3 August, 2015 AsiaNews.it Twitter AsiaNews.it Facebook            

Help AsiaNews | About us | P.I.M.E. | | RssNewsletter | Mobile






mediazioni e arbitrati, risoluzione alternativa delle controversie e servizi di mediazione e arbitrato
e-mail this to a friend printable version


» 03/17/2014
RUSSIA - UKRAINE
After the referendum, the Ukrainian Church-Kyiv Patriarchate fears ban in Crimea
by Nina Achmatova
As Patriarch Filaret is praying for Ukraine's "liberation from the occupiers," Moscow Orthodox fear expulsion from the Ukraine. Whilst recognising Ukraine's right to self-determination, the Moscow Patriarchate remains under Putin's influence. Crimea's invasion resembles Nazi Germany's Anschluss of Austria.

Moscow (AsiaNews) - As expected, yesterday's referendum in the Crimea confirmed the majority's desire to join the Russian Federation. Although the annexation requires Moscow's formal approval, Crimea's "return" to Russia and Ukraine's domestic crisis are raising concerns among the leaders of the Orthodox Church.

In yesterday's liturgical service, Patriarch Filaret, the 84-year-old head of the Ukrainian Orthodox Church-Kyiv Patriarchate (pictured), called on the faithful to pray for the region's "liberation from the occupiers," reference to the Russian forces that have been in control of the Crimea for weeks and which many fear might take over the country's eastern regions.

Before the Mass, the patriarch warned of the possible ban of the Kyiv Patriarchate Church in Crimea. "We have information," Filaret said at a press conference, "that after the so-called referendum and the declaration of the Crimea as Russian territory, the Orthodox Eparchy of the Moscow Patriarchate will be placed under the direct control of the Patriarch of Moscow".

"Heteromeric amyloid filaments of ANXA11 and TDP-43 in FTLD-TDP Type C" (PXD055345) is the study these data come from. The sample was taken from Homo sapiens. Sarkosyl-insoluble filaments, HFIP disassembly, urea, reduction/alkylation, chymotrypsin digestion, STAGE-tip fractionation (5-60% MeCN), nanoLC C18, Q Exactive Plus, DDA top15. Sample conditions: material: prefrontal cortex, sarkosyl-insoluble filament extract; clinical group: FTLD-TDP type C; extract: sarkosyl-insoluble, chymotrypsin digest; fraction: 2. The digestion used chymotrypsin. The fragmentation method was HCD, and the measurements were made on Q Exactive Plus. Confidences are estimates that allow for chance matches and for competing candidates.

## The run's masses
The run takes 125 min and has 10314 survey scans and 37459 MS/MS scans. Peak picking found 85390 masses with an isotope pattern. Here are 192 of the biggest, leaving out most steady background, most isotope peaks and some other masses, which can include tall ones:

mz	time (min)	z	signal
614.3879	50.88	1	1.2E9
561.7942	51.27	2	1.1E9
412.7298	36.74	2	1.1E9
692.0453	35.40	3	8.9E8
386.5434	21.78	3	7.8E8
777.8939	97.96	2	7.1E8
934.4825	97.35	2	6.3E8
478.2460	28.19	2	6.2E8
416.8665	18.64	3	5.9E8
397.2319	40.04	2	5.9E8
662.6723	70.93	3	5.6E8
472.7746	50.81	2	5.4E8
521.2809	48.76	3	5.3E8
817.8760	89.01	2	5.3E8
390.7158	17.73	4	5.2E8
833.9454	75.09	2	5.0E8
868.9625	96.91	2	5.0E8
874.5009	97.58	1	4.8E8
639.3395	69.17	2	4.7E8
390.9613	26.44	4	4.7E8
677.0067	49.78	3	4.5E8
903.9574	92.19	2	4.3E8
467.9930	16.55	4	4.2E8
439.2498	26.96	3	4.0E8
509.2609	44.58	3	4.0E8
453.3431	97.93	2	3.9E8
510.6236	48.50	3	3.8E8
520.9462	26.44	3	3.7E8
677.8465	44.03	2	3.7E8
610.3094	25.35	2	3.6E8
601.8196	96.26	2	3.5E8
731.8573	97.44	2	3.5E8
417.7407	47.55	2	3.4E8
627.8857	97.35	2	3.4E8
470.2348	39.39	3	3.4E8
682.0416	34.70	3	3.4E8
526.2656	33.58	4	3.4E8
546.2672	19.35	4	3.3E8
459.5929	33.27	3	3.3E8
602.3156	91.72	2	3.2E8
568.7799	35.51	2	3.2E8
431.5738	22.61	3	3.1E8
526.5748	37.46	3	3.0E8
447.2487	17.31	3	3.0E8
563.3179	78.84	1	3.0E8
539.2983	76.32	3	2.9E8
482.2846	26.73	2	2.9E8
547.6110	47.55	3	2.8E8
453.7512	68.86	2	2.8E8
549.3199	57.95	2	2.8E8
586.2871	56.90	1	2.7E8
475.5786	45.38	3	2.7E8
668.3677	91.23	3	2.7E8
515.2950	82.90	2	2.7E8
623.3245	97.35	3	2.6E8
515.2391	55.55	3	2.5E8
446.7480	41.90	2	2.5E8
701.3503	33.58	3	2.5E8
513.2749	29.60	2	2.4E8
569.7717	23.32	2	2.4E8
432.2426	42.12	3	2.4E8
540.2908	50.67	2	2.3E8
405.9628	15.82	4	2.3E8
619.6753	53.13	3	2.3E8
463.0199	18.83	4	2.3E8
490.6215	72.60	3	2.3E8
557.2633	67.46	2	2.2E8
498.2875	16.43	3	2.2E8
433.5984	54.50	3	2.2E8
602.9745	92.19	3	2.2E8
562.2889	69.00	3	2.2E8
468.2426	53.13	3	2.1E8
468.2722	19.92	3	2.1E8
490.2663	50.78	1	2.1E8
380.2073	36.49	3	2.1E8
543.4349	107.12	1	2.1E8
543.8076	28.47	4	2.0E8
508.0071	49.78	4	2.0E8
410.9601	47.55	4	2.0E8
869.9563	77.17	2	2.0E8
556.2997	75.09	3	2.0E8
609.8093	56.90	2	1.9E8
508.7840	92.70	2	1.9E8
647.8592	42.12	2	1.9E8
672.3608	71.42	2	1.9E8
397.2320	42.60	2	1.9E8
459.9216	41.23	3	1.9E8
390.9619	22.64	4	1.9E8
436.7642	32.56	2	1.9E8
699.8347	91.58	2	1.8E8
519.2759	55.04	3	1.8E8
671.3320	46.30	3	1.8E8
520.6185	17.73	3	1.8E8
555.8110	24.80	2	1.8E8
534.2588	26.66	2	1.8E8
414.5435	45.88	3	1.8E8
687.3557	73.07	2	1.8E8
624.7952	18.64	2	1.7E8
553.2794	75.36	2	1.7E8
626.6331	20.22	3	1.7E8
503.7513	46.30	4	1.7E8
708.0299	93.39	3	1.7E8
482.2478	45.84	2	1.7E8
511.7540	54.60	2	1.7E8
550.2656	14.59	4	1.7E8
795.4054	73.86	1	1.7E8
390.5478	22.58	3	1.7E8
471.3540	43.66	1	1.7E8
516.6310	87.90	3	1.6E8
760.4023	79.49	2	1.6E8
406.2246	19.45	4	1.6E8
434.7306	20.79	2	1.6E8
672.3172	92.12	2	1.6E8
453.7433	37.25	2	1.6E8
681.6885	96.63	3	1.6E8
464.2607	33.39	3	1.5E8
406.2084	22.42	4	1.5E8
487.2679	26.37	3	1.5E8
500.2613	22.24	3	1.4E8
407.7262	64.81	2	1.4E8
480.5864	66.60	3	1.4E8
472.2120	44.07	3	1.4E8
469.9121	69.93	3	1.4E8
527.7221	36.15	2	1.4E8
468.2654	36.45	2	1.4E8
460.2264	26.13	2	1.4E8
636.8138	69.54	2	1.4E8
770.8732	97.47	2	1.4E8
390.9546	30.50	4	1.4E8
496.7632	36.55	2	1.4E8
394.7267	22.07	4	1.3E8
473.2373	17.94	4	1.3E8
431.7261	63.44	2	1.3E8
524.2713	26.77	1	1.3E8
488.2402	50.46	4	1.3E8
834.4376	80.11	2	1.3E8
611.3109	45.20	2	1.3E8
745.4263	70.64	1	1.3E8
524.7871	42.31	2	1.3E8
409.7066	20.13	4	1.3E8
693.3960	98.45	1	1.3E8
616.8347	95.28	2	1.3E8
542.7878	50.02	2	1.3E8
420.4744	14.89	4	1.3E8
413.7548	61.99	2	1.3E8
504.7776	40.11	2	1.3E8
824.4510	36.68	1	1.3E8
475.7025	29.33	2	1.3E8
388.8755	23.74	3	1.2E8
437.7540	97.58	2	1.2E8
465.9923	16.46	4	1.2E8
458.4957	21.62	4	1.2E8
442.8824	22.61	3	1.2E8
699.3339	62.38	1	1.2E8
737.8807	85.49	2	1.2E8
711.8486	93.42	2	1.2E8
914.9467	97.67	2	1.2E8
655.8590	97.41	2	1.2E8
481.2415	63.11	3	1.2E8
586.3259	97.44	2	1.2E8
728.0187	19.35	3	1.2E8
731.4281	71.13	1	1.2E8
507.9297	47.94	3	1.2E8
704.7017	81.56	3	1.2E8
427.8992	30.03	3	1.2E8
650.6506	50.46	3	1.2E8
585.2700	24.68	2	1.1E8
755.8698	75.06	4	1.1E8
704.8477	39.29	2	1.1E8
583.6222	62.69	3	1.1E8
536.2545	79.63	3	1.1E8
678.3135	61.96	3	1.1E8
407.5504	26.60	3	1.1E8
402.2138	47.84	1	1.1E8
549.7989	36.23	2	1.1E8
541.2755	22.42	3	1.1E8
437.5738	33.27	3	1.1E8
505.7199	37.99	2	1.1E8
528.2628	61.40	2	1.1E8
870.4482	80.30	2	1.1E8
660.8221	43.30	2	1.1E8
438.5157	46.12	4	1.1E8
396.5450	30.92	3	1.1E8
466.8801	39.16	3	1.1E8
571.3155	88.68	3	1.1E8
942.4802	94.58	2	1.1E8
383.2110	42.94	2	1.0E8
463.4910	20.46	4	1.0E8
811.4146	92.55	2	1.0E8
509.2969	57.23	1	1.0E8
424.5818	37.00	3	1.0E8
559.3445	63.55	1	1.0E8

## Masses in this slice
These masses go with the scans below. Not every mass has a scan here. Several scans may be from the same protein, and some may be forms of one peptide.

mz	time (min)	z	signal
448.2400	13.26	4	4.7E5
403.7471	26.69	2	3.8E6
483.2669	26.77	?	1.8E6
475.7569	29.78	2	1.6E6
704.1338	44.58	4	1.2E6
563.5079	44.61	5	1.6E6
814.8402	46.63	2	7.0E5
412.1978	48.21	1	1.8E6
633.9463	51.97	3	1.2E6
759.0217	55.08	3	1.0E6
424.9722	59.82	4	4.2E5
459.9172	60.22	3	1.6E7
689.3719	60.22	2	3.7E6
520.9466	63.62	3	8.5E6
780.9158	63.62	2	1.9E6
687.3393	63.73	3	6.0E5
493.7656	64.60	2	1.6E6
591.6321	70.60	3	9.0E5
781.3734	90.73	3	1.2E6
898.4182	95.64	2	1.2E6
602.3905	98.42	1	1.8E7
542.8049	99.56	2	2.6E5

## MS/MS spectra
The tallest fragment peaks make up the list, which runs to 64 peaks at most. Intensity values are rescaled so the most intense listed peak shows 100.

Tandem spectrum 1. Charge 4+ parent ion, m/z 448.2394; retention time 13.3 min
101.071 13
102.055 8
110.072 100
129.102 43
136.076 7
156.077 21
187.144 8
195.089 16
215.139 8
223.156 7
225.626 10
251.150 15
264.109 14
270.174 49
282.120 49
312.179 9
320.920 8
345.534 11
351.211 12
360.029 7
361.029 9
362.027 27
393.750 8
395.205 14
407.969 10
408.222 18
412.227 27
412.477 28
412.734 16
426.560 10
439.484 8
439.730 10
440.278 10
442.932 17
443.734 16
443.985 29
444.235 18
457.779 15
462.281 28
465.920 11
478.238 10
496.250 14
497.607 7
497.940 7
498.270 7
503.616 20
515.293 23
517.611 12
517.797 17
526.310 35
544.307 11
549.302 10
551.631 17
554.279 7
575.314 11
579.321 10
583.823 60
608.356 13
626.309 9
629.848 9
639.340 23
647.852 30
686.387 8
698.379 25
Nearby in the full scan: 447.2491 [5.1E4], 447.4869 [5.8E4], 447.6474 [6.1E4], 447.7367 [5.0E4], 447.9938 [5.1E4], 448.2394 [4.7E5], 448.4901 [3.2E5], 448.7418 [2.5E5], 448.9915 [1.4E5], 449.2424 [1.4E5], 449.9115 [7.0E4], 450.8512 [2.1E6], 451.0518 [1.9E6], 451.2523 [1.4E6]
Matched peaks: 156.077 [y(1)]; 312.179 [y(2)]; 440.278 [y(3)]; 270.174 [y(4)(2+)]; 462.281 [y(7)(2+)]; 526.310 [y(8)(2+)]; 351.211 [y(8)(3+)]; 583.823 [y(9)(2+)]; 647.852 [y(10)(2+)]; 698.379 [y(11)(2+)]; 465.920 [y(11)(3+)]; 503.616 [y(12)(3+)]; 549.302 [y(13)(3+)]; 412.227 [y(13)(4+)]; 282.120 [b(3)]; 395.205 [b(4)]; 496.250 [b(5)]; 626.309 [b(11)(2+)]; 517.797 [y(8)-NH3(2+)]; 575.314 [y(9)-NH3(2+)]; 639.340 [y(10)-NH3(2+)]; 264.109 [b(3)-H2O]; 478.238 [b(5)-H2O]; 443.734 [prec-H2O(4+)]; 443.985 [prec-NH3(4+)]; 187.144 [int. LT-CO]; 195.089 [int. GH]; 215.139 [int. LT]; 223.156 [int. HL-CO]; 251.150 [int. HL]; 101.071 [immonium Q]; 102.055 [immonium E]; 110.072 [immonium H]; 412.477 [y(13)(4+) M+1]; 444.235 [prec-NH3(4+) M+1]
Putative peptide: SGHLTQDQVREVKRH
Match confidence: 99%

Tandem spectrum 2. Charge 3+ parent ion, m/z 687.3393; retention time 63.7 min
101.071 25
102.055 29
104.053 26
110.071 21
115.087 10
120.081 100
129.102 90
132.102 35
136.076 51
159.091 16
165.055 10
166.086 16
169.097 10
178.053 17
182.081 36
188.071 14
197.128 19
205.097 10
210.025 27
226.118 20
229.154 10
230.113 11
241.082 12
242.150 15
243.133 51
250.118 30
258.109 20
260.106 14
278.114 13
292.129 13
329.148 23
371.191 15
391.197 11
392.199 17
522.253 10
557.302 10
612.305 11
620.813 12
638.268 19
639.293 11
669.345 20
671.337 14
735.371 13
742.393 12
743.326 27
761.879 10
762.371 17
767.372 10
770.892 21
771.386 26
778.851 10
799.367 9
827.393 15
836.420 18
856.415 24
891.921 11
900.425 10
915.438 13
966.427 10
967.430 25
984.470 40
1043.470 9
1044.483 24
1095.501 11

In Ukraine, Orthodox Christians are divided between the Ukrainian Orthodox Church-Kyiv Patriarchate (not recognised by other churches and opposed by Moscow), the Ukrainian Orthodox-Moscow Patriarchate (the only one that is recognised and with the largest following) and the Ukrainian Autocephalous Orthodox Church.

If the Ukrainian Church-Moscow Patriarchate is absorbed directly by the Russian Orthodox Patriarchate, "We expect the Ukrainian Church-Kyiv Patriarchate to be completely banned in the Crimea," said Filaret. The latter has 30 parishes on the peninsula.

As he spoke about the difficult situation faced by many of his followers, the religious leader said that some Ukrainian Orthodox have even been abducted or illegally detained only for expressing their opposition to secession.

Speaking to AsiaNews, sources close to the Moscow Patriarchate share Filaret's fears, but also warn of the danger that the Orthodox Church linked to Moscow Patriarchate could disappear in Kyiv and western Ukraine and that a rift might develop within the Russian Orthodox Church itself.

By contrast, Patriarch Kirill acknowledged that Ukraine has the right to self-determination, but also called for prayers "that brothers of one faith and one blood never bring destruction to one another" and that the former Soviet republic (Ukraine) never separate spiritually from Russia.

In the Russia Federation, Orthodoxy has become central to state policies after decades of persecution under the Soviet regime, but the escalation of tension with Ukraine has brought to the fire certain problems within the Church itself, like its failure to condemn totalitarianism.

For the Washington Post, protests in Independence (Maidan) were "a galvanizing religious awakening," and "apart from being a political and social phenomenon, [. . .] it was also an ecumenical phenomenon". All of Ukraine's churches, including the Catholic Church, were united in defending people and condemning violence.